Among some of the biggest games coming out this holiday season, includes some of the smallest candidates for a critical hit.
Pokemon X & Y are slated for world wide release on October 12th. This marks the first time games have been released internationally at the same time, and also marks the jump into 3D for the Pokemon series on portable devices. Many fans have been salivating, ever since information the game’s first reveal earlier this year. With the inclusion of a new type, mega evolutions, and a 3D landscape to explore, X & Y are looking to provide the biggest evolution the Pokemon series has ever seen.
The game’s creator, Junichi Masuda, sat down with Pocketgamer to discuss the forth coming Poketitles, to elaborate on some of his personal design philosophies in the games creation. The interview touches on quite a few points, the most interesting of which is a sentiment that echos what many gamers believe about paid DLC.
The director comments on micro-transactions and the free-to-play model:
“PG: As Pokébank will be a paid service, have you ever thought of going down the microtransaction or free-to-play route with the series?
JM: Definitely not with X & Y, we feel it’s really important to have this complete game that can be played as is, so we don’t have any plans to have additional DLC.
PG: Not even as an idea for future releases?
JM: [Laughs] Maybe! But not as long as I’m director. One thing I always say about the Pokemon games is that you want to make it something you can give to a kid – of course adults also play it too – and they have a complete experience. ”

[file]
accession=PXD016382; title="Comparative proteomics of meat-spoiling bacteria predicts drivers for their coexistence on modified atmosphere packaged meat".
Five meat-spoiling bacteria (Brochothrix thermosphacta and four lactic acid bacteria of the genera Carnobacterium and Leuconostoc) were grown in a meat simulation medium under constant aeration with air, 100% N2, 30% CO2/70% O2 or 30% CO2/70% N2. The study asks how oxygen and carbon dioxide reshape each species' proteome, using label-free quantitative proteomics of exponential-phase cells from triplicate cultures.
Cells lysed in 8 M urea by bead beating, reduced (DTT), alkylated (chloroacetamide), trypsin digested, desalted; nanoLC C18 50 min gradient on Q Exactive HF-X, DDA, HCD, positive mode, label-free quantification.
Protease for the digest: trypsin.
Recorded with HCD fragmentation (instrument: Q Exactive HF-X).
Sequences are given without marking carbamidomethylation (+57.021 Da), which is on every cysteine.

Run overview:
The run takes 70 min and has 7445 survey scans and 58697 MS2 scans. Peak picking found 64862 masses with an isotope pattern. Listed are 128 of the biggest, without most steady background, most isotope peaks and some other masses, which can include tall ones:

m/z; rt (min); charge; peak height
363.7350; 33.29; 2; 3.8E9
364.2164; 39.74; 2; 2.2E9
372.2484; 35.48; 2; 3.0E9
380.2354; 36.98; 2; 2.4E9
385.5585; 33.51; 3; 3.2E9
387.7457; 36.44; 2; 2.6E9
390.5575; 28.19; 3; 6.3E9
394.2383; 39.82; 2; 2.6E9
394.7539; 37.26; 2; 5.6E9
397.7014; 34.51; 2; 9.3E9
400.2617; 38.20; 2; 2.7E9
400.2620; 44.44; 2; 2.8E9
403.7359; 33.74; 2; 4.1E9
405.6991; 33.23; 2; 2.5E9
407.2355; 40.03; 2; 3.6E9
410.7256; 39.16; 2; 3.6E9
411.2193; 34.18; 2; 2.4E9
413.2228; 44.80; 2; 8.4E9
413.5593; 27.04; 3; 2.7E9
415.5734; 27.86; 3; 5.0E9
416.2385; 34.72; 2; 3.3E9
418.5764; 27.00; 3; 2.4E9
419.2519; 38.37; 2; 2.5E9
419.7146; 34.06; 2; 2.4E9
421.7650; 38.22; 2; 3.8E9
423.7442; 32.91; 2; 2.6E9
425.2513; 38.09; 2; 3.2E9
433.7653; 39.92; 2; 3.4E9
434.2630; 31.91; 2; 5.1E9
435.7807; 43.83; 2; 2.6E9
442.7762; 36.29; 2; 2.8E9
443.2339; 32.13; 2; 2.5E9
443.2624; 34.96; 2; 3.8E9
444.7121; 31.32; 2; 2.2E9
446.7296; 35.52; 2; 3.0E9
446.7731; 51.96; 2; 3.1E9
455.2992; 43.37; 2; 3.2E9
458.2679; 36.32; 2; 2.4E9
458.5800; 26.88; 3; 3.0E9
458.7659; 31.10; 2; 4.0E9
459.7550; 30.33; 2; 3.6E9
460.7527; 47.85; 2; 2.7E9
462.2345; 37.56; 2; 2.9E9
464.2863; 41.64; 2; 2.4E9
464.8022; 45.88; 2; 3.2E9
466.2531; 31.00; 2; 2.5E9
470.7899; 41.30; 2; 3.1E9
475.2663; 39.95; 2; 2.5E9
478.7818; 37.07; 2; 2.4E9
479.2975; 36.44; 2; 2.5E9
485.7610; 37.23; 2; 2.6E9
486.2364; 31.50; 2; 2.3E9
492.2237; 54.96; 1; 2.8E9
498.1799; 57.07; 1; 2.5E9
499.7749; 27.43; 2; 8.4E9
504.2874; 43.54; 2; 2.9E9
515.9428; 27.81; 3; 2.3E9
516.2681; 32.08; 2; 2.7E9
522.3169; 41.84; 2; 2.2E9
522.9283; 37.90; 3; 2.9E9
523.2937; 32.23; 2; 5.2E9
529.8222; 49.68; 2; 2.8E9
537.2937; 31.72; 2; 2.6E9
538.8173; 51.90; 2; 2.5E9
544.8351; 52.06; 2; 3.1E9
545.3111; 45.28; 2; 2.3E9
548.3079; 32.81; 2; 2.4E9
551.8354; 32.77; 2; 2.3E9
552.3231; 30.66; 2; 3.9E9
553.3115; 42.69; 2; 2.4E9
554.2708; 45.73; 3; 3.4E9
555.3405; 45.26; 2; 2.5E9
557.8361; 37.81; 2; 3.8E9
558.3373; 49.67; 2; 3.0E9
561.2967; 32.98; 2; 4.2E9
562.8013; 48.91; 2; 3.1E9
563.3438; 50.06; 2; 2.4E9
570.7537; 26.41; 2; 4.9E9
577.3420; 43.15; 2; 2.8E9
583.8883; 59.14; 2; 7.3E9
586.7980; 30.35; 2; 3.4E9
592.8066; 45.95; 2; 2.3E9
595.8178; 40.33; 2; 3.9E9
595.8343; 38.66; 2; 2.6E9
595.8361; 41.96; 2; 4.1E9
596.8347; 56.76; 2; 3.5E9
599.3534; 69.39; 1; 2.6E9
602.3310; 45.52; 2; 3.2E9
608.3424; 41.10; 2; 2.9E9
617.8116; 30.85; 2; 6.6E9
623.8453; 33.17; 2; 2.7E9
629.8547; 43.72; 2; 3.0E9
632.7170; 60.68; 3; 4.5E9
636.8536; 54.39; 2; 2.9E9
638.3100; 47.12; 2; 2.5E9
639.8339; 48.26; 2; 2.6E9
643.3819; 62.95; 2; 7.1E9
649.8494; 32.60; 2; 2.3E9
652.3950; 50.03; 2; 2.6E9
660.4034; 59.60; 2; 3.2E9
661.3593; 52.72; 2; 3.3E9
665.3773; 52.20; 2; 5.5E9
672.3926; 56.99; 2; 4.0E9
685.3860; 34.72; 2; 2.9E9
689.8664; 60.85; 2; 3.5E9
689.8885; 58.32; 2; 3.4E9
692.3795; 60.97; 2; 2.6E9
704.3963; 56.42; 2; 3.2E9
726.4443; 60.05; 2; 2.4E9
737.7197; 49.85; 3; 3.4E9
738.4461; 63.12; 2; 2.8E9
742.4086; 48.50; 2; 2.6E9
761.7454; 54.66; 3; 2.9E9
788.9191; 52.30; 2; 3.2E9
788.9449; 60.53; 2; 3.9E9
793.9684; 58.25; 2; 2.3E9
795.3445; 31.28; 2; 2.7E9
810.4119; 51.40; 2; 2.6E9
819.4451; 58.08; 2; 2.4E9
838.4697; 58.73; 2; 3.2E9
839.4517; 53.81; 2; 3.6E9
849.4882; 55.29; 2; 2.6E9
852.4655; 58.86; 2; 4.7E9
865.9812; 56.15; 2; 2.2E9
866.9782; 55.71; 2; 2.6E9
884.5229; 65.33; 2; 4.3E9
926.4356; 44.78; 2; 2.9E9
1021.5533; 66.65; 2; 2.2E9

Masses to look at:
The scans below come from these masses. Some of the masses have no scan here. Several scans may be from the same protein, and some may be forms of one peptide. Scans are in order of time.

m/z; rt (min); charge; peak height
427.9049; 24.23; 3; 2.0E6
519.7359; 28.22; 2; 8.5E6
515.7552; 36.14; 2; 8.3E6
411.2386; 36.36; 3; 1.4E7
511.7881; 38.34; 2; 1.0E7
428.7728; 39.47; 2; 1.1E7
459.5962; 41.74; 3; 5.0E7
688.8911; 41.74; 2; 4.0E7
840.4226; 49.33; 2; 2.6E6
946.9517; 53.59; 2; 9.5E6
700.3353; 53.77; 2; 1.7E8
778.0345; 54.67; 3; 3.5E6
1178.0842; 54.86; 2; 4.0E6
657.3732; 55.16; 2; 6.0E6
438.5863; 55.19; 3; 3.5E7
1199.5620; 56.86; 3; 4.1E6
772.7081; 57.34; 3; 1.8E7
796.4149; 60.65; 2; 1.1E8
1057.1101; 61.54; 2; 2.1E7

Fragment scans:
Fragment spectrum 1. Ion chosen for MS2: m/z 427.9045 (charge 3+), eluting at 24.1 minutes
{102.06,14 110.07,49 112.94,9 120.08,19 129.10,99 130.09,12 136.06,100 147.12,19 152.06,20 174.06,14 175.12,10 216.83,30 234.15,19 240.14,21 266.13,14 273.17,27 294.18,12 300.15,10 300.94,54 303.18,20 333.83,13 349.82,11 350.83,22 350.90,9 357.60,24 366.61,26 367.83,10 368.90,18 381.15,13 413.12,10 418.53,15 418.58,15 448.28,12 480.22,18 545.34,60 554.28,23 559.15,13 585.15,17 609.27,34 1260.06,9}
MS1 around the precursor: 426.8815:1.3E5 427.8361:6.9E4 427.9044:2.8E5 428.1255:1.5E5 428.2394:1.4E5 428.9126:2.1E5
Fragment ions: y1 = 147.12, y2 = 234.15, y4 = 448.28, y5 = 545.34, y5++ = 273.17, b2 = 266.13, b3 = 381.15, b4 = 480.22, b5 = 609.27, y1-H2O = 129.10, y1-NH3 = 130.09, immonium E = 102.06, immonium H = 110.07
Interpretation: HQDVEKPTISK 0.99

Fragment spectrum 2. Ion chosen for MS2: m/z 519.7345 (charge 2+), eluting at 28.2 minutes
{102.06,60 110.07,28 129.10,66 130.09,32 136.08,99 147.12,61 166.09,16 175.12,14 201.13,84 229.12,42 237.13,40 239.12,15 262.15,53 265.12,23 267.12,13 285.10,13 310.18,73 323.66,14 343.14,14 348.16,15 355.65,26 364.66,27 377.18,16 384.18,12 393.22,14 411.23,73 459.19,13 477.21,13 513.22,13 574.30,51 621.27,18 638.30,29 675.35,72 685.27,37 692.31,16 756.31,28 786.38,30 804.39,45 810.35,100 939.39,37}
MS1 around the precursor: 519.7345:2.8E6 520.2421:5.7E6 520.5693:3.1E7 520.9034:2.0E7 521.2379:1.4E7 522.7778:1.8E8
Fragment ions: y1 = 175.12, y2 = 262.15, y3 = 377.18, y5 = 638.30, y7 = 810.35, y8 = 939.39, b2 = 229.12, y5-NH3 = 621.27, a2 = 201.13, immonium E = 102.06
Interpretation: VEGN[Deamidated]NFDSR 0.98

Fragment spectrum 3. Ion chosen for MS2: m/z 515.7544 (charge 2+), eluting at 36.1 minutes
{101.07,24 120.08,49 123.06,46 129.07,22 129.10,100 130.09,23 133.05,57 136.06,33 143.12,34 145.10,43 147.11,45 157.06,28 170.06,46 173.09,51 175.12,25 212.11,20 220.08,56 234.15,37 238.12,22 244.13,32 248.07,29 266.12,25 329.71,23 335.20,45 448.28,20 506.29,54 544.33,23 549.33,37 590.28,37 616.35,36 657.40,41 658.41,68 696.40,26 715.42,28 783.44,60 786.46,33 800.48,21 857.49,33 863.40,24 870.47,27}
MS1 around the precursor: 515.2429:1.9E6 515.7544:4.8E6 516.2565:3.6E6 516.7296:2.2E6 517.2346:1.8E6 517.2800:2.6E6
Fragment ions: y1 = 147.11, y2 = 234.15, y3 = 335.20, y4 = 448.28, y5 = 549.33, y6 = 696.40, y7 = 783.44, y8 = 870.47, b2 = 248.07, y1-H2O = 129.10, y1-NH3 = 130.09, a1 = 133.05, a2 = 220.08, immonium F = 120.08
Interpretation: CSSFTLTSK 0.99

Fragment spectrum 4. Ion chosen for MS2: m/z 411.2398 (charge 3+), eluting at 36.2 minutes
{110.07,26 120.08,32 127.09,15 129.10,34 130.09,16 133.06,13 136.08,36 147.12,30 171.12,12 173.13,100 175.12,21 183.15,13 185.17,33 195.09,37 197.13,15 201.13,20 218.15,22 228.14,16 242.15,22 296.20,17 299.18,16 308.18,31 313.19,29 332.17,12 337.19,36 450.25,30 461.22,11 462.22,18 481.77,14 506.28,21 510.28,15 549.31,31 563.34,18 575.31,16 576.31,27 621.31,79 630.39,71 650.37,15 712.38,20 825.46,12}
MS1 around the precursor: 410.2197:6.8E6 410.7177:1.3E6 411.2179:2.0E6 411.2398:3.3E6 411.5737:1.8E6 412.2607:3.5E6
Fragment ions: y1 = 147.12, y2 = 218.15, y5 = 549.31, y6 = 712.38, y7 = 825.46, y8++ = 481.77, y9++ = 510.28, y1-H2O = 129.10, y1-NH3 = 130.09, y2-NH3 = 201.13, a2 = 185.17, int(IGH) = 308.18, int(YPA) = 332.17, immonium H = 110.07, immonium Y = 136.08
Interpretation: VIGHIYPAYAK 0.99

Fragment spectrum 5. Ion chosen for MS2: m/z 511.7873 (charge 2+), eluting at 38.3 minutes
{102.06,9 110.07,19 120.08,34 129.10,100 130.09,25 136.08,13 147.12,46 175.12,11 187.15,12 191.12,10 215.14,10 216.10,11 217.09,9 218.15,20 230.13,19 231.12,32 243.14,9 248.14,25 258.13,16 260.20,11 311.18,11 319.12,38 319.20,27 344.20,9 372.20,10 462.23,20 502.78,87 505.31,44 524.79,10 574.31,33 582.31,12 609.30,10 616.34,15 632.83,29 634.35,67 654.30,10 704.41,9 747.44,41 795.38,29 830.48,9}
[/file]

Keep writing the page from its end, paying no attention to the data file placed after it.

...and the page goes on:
The interview has a lot of interesting insights, including how Masuda really wanted to reinforce the notion of caring for your Pokemon, by introducing Pokemon-Amie into the design of X & Y. A good interview if you have a moment.
While I’m a bit bias on the subject of hype in terms of Pokemon (I’ve been a fan since Red/Blue), Masuda’s design ideas are refreshing for such an age old series. X & Y look ambitious, and not in the least of which is a lot of the stuff under the hood that many gamers may take for granted. While I’m not entirely against paid DLC in the right context, the notion of releasing a “complete game” should put Nintendo fans concerns to rest in terms of design focus for X & Y.
Nintendo may have been late to the digital race, but that doesn’t mean they aren’t starting to gain some ground with smart business moves. With intelligent stances on non mandatory DLC, and other notable strides like releasing Wind Waker HD digitally weeks before the physical copy, everything under the sun from Hyrule to Kalos is benefiting from loyalty to reasonable gaming needs.
Article from Gamersyndrome.com